Friday, August 21, 2009
The "A team" returns to the Nationwide Series on Friday night for ESPN. All hands are on deck as the two Bristol night races hit the ESPN family of TV networks on consecutive nights.
Allen Bestwick will start the coverage with the NASCAR Countdown show from the Infield Pit Studio. He will be joined by Rusty Wallace and Brad Daugherty, both just back from their Wednesday trip to the White House and an audience with the President.
Wallace is deeply involved in the Nationwide Series and has been offering the best information for TV viewers on the series. Bestwick always gets his facts straight and Daugherty is a NASCAR cheerleader, so the pre-race should be solid.
Once the action starts, Jerry Punch will return to call the race after an absence. Last week, ESPN did not use a play-by-play announcer at Michigan. Marty Reid has been calling the races prior to that since ESPN started the Sprint Cup coverage.
Punch will be joined by Dale Jarrett and Andy Petree in the booth. These two have been working well together this season and have become solid at jumping in and trying to add their own excitement to the race telecast when Punch lags behind.
On pit road will be the NASCAR on ESPN foursome that has been taking their lumps from the fans. Dave Burns, Vince Welch, Jamie Little and Shannon Spake are going to be dealing with some very loud conditions and cramped quarters.
As I mentioned last week, tempers are tight this time of the year and sometimes the pit reporters get the wrath of the drivers when they ask a "how do you feel about that" kind of question. ESPN struggled in the pits back in year one. It would be a shame if this weekend gets things pointed right back in the same direction.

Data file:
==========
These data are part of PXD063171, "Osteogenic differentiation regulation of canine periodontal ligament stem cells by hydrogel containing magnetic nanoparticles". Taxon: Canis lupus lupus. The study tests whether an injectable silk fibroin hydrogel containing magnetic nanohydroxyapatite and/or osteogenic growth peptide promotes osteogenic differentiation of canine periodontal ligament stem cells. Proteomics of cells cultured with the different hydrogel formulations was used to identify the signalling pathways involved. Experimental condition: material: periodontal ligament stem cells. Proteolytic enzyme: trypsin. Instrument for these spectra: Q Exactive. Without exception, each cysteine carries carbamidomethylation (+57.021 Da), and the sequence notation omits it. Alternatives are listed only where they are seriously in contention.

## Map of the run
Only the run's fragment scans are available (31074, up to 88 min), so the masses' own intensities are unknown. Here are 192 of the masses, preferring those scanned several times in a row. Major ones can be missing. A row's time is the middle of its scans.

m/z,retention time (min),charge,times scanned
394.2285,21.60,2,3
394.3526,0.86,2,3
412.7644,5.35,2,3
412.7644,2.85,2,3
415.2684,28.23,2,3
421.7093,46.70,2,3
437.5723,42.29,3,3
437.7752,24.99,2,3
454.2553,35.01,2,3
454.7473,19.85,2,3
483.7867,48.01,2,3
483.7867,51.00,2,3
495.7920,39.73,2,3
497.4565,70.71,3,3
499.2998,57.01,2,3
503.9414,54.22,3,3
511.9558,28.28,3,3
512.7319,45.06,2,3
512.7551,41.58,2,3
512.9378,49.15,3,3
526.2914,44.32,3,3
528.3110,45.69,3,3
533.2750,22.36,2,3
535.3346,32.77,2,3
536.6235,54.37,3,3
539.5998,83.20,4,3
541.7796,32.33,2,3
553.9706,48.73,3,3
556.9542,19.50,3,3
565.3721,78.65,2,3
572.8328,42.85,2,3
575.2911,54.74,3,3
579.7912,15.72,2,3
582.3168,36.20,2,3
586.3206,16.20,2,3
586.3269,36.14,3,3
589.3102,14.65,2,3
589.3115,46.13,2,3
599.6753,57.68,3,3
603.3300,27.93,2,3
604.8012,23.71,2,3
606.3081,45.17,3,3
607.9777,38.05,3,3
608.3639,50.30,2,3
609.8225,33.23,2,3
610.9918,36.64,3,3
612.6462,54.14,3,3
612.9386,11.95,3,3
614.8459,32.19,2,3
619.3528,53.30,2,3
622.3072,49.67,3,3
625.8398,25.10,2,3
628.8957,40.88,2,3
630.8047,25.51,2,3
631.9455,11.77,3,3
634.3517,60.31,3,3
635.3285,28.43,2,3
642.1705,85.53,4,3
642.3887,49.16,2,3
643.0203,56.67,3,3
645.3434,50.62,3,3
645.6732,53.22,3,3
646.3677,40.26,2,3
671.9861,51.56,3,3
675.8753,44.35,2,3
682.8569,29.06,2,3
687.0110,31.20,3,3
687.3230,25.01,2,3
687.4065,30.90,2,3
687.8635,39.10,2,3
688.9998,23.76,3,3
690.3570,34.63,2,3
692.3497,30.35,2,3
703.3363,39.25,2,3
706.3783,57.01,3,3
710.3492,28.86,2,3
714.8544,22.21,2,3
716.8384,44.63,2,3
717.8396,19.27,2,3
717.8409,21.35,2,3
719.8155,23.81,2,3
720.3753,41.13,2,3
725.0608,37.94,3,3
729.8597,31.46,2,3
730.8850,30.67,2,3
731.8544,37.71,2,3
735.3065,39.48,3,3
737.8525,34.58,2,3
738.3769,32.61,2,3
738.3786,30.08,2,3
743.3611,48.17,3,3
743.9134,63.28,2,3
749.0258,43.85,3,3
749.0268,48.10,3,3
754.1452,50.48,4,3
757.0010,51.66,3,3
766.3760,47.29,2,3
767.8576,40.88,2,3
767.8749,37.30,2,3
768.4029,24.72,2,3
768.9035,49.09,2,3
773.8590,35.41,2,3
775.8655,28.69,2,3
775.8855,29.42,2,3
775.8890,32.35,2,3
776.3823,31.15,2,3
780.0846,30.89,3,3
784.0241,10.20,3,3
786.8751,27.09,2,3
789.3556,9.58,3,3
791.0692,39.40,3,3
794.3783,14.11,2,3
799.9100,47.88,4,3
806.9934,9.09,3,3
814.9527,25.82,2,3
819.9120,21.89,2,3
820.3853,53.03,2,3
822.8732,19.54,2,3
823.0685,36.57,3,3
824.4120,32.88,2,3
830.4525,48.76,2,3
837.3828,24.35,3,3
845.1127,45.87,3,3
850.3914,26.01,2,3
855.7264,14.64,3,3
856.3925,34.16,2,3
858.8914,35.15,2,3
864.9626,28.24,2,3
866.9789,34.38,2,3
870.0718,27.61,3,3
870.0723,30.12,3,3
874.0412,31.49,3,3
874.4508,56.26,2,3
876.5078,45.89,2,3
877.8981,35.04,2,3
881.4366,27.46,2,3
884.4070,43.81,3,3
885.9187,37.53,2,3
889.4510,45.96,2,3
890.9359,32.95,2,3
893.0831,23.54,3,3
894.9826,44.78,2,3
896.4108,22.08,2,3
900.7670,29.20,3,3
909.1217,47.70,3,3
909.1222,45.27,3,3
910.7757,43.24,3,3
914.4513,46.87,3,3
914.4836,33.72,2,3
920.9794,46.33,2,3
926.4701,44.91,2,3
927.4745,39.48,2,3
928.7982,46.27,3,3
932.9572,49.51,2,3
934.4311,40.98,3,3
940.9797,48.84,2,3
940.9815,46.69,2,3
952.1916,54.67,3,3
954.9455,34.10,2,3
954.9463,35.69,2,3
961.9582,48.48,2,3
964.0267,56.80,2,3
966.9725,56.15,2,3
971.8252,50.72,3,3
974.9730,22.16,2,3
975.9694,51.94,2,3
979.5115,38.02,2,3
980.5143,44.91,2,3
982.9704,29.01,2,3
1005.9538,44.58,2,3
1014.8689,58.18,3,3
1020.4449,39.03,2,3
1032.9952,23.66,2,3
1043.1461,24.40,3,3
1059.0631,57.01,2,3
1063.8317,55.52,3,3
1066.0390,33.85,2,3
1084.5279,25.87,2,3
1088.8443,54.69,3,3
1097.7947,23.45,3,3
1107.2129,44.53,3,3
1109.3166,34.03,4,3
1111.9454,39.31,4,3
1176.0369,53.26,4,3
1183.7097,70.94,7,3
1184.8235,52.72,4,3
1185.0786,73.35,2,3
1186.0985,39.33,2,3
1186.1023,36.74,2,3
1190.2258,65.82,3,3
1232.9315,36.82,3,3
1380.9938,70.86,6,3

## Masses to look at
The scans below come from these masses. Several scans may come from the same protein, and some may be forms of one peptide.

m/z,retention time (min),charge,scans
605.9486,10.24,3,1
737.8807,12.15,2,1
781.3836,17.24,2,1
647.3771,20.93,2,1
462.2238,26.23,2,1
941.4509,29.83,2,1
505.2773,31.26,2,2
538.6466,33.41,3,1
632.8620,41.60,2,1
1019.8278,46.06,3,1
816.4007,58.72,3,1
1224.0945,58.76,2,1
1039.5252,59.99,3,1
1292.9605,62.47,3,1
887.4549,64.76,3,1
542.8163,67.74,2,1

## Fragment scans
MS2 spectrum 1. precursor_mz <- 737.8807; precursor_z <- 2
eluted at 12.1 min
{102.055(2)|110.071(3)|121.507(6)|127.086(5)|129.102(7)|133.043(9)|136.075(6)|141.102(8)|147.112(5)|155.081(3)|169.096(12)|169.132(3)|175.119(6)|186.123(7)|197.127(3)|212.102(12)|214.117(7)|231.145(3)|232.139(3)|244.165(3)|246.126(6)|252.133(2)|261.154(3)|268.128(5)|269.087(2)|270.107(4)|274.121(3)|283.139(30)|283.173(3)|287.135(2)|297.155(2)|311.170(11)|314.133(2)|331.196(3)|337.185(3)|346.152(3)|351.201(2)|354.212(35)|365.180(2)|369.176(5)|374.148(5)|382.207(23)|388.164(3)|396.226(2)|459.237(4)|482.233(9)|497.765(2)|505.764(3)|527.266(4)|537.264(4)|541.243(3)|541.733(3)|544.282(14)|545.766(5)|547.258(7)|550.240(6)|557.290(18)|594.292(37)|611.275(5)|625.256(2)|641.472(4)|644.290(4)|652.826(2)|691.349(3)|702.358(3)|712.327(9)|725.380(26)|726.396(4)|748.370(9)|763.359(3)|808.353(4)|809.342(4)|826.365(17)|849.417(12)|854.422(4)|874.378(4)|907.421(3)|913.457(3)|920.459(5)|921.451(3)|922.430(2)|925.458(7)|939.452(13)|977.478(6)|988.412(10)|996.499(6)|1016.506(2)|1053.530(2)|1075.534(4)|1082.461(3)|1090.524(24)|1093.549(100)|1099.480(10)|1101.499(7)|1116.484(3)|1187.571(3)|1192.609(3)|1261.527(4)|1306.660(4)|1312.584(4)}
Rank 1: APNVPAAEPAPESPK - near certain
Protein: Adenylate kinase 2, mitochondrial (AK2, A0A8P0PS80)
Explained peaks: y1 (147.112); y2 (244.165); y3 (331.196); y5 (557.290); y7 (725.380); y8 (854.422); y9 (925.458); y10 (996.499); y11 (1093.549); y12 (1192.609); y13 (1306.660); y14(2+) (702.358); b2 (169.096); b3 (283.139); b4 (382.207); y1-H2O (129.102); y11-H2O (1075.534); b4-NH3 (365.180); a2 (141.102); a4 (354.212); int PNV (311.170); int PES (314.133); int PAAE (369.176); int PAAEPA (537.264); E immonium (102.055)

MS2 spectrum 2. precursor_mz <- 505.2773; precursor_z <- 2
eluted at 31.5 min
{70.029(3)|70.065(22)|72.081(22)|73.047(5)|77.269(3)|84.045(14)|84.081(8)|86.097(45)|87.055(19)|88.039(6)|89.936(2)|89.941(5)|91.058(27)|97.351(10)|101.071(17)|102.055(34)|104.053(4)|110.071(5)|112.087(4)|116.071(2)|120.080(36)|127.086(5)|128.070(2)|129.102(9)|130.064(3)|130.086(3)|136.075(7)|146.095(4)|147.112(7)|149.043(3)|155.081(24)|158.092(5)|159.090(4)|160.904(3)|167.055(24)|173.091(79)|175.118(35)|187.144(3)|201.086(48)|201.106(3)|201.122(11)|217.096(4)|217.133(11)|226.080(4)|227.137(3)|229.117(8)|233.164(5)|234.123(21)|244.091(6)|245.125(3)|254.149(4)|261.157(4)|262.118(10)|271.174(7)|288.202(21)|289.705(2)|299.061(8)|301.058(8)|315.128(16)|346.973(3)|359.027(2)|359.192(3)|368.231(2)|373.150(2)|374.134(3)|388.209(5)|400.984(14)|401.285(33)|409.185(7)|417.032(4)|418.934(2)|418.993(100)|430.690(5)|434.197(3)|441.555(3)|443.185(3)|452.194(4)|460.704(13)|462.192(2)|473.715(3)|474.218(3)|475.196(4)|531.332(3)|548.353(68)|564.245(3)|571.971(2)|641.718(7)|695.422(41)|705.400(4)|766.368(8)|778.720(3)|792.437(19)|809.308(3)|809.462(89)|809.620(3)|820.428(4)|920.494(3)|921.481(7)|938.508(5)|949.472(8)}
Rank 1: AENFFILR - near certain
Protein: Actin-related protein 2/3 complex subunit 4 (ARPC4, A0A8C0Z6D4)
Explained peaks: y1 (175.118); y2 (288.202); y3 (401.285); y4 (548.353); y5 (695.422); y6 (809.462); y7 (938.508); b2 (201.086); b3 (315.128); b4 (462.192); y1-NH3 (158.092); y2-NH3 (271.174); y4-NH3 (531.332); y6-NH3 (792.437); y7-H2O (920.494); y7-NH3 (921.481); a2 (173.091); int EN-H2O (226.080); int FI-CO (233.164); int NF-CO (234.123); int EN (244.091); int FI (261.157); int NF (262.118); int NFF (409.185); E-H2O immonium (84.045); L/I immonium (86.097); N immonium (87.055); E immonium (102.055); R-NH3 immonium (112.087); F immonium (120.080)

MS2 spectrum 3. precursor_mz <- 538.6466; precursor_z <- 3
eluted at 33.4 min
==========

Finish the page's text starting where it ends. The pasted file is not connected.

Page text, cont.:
At Bristol, TV viewers want to watch cars racing at them and not away from them. It take a lot of work from the director to continually cut the cameras in a pattern that make sense to the viewers. There has also been a tendency to keep the action low and not insert high camera shots to keep a perspective on the track.
Once the sun goes down, the pictures really get good and the action picks up. This track does not lend itself to in-car camera views live, but they are great for replays. The fixed "speed shots" also do not work well because the laps are just so fast. The simple challenge for the TV team in the production truck is to keep ahead of the action on the track.
This post will serve to host your comments about the Nationwide Series coverage on ESPN2. To add your TV-related opinion, just click on the comments button below. This is a family-friendly website, please keep that in mind when posting. Thanks for taking the time to stop by and share your thoughts with other NASCAR fans.
Last week in Michigan, ESPN experimented with a live NASCAR Nationwide Series telecast that featured four analysts in the booth and no play-by-play announcer. The reviews were mixed, but ESPN was clear that this was a one time experiment. Click here to review the TDP reader comments.